Limiting the Environmental Protection Agency’s ability to protect wetlands

Pretty good article on the environment and SCOTUS saying its ok to obliterate a wetland for a house. Except Alito suggests we should do more!

Brett Kavanaugh: Supreme Court EPA Ruling Could Risk Water Quality, businessinsider, Kelsey Vlamis

“the majority was ignoring precedent and jeopardizing water quality in the US.” Supreme Court ruling issued Thursday undercuts the EPA’s authority to regulate under the Clean Water Act. The Supreme Court issued a ruling Thursday limiting the Environmental Protection Agency’s ability to protect wetlands and address water pollution.”

Perhaps a glass of water for them as one movie scene portrayed?

The case? A couple in Idaho wanted to build a home on their property, but the EPA determined the land included wetlands that were protected under the Clean Water Act, subjecting it to the agency’s oversight. I am not sure how close the home was to the wetlands. In Michigan, we had setbacks. You could not build at the edge of river or wetland. Neither could you trash the groundcover. My memory suggests the setback was a minimum of fifty feet.

Led by Alito, the majority ruling determined the Clean Water Act does not have the authority to regulate wetlands unless they have a “a continuous surface connection” to larger bodies of water. This ruling could exclude wetlands, bogs, and marshes that are adjacent to a body of water if not exactly connected on the surface, and that have been previously considered protected and also connected at one time. This is haphazard thinking. At times these lands are over flows for streams, rivers, and lakes after Winter and on into Spring.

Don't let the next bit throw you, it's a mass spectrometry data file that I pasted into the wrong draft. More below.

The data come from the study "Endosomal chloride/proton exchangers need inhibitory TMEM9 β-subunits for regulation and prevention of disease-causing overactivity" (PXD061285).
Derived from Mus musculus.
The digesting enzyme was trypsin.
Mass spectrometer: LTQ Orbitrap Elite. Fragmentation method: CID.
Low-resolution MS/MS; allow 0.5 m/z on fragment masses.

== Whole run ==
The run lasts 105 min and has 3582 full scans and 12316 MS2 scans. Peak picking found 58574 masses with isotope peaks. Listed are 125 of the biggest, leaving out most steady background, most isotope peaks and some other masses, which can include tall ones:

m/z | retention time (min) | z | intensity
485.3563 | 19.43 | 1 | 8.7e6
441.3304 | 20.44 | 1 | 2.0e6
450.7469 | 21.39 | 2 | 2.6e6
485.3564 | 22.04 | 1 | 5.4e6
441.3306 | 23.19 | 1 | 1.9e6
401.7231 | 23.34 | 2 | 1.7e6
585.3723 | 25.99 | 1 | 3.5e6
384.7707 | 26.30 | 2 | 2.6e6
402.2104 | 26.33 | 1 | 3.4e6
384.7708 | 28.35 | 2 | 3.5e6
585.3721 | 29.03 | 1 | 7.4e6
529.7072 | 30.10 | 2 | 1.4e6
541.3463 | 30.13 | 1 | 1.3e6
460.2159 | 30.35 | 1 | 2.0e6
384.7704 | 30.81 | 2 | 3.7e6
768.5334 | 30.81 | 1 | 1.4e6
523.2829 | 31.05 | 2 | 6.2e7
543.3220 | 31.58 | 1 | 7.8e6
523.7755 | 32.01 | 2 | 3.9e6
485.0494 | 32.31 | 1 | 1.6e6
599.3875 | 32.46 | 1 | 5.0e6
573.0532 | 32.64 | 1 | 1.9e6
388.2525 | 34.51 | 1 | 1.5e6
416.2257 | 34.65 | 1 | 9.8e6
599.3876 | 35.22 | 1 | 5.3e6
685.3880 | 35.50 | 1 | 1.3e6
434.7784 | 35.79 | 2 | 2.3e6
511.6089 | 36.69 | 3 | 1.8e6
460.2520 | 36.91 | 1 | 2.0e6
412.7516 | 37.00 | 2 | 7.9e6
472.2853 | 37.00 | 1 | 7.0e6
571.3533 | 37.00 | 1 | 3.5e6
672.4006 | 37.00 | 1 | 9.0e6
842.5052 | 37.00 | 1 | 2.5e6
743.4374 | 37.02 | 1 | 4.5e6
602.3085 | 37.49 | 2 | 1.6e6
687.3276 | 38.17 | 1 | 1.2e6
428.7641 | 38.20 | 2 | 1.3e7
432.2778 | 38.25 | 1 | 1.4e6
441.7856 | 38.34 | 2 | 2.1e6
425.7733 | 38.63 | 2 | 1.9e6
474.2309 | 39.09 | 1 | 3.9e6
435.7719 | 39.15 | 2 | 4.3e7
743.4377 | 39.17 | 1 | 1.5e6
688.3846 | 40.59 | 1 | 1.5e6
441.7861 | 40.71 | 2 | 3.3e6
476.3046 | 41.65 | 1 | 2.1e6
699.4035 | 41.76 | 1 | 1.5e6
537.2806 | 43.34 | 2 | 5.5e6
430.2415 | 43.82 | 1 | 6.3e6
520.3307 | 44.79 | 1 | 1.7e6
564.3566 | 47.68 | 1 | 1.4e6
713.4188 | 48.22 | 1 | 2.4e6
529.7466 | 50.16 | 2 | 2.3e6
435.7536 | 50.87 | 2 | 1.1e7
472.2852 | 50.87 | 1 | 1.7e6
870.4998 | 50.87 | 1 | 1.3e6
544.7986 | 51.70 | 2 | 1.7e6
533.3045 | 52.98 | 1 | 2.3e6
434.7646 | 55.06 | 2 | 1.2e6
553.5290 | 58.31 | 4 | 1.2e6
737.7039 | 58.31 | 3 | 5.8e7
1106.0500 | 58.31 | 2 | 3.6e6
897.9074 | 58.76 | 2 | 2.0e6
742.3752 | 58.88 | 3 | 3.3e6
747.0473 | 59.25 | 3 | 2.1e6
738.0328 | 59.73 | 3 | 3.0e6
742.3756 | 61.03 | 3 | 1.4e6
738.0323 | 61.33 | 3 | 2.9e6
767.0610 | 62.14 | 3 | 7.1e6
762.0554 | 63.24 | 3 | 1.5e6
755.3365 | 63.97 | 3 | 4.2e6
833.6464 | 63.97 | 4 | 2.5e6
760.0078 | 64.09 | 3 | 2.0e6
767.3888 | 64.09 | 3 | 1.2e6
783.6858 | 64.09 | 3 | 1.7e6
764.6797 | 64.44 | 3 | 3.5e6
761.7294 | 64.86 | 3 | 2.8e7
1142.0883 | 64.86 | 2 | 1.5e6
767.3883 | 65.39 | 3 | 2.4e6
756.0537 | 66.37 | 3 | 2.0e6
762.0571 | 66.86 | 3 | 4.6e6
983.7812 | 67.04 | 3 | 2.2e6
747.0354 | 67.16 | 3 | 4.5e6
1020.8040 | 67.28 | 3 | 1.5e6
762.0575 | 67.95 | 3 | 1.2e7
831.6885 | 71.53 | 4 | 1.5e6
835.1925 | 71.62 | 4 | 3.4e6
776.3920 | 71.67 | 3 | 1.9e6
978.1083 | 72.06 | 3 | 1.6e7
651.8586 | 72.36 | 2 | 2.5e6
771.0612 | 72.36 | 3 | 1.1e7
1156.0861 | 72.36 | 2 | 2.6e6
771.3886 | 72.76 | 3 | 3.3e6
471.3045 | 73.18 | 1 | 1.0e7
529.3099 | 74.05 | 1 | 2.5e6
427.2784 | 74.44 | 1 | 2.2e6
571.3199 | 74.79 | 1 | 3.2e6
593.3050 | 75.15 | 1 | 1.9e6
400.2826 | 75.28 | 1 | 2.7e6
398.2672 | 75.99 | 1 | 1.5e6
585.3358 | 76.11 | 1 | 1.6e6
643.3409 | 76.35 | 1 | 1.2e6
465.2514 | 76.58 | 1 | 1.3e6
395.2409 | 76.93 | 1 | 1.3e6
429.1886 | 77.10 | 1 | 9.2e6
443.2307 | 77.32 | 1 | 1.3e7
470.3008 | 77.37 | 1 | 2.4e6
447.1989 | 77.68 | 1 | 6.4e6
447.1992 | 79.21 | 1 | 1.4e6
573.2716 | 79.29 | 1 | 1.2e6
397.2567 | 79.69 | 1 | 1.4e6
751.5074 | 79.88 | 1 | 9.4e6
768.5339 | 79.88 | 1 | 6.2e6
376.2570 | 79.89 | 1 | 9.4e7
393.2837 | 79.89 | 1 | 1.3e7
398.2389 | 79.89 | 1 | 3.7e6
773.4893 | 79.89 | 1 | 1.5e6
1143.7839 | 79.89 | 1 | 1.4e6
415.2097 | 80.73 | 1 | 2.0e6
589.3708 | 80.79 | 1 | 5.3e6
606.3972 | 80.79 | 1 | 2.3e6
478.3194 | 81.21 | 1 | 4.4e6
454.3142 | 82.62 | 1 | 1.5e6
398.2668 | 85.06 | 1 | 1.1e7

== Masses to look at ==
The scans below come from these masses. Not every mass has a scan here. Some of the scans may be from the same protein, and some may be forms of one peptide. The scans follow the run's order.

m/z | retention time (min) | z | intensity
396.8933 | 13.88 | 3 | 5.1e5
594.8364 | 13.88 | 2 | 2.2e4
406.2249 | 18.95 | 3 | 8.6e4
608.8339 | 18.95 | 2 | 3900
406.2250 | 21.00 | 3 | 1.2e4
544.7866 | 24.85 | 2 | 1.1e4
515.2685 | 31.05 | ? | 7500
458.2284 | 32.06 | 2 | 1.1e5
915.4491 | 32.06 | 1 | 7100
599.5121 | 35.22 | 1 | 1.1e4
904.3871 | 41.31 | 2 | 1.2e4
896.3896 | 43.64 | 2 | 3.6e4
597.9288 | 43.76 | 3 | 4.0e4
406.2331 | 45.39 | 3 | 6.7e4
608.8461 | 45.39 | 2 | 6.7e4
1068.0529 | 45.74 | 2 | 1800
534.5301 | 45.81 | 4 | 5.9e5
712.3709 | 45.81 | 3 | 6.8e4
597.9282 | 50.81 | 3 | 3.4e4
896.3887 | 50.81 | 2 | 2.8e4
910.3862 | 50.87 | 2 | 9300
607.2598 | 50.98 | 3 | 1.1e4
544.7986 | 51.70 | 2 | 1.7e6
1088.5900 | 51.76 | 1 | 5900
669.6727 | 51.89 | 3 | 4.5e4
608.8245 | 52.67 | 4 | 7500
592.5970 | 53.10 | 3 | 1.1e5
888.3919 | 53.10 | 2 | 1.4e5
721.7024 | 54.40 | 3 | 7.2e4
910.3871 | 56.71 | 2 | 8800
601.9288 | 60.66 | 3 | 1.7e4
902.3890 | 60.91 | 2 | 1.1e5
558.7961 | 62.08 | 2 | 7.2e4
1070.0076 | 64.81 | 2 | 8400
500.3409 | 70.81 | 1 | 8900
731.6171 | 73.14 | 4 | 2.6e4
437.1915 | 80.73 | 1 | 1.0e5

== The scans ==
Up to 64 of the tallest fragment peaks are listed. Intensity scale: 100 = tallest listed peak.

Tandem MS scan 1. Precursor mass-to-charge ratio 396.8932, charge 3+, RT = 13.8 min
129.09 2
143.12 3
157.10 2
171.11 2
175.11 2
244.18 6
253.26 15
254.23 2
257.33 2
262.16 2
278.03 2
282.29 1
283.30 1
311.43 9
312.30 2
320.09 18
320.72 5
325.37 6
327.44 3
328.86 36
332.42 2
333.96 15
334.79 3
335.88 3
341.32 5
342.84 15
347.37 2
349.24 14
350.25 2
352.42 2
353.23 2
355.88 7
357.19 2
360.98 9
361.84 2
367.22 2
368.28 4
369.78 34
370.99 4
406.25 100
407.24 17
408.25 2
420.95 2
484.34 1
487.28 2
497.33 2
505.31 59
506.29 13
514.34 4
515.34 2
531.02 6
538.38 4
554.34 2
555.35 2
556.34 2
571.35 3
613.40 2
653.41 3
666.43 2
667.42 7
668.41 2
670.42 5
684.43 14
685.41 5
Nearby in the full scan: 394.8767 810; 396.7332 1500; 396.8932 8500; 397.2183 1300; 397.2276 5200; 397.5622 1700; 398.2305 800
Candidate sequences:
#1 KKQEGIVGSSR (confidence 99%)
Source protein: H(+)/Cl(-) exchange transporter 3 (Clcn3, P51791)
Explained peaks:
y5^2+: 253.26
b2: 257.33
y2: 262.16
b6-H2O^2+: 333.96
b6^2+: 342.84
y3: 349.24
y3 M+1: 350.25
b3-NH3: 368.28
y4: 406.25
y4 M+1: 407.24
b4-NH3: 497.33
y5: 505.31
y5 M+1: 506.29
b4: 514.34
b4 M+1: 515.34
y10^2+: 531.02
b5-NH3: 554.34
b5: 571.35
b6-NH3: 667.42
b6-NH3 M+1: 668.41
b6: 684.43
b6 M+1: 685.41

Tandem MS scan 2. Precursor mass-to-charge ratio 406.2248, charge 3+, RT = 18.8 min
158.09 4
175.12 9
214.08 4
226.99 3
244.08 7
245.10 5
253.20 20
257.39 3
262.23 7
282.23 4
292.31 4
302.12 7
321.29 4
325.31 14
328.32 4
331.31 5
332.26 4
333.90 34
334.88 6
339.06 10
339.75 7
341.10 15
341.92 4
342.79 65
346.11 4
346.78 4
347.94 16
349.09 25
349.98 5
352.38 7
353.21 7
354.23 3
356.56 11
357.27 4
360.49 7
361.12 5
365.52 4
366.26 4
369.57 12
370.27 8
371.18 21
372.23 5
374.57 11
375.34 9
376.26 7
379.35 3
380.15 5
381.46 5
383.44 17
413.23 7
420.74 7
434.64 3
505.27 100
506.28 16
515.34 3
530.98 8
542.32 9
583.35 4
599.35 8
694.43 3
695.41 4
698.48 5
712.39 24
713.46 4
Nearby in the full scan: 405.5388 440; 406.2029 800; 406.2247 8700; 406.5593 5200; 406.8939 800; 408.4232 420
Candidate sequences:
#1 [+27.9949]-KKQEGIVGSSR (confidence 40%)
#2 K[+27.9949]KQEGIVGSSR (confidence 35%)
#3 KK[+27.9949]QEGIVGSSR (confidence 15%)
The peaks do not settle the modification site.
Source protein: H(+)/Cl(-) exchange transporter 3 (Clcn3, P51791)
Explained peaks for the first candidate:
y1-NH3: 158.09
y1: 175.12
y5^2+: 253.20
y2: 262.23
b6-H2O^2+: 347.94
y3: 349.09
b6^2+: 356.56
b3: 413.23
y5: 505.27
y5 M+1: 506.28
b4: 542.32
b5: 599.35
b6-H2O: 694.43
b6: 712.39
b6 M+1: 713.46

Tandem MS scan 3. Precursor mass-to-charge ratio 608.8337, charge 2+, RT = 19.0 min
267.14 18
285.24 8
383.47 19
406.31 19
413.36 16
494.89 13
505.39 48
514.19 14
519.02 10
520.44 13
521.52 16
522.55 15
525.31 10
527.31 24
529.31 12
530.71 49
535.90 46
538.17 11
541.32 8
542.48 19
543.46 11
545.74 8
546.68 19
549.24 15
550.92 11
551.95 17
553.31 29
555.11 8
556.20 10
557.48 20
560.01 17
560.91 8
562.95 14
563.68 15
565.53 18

Environmental groups and experts estimate the decision could remove protections for nearly half of all wetlands in the US.

Justice Kavanaugh’s concurring opinion, signed on to by the liberal justices states . . . “the majority’s new test for assessing when wetlands are covered by the Clean Water Act is contrary to the law, departs from decades of agency practice, and contradicts precedent set by the Supreme Court itself.” It is aso what I know to be true. “You do not screw with wetlands, marshes, streams, or rivers. The former are the filtering devices for water runoff. These are also the nesting areas for Sand Cranes, Herons, and a host of other birds combatting the insect population.

Besides joining Kavanaugh, liberal justices also signed a concurring opinion written by Justice Elena Kagan raising concerns the Supreme Court is overriding Congress’s authority when it comes to environmental policy. She cited a ruling last year limiting the EPA’s ability to regulate greenhouse gases and address climate change.

Justice Clarence Thomas suggests he would be interested in curbing the EPA’s authority even further. “Wetlands are just the beginning of the problems raised by the agencies’ assertion of jurisdiction in this case.”

Maybe Clarence knows a bit more about wetlands, etc. than he does ethical behavior.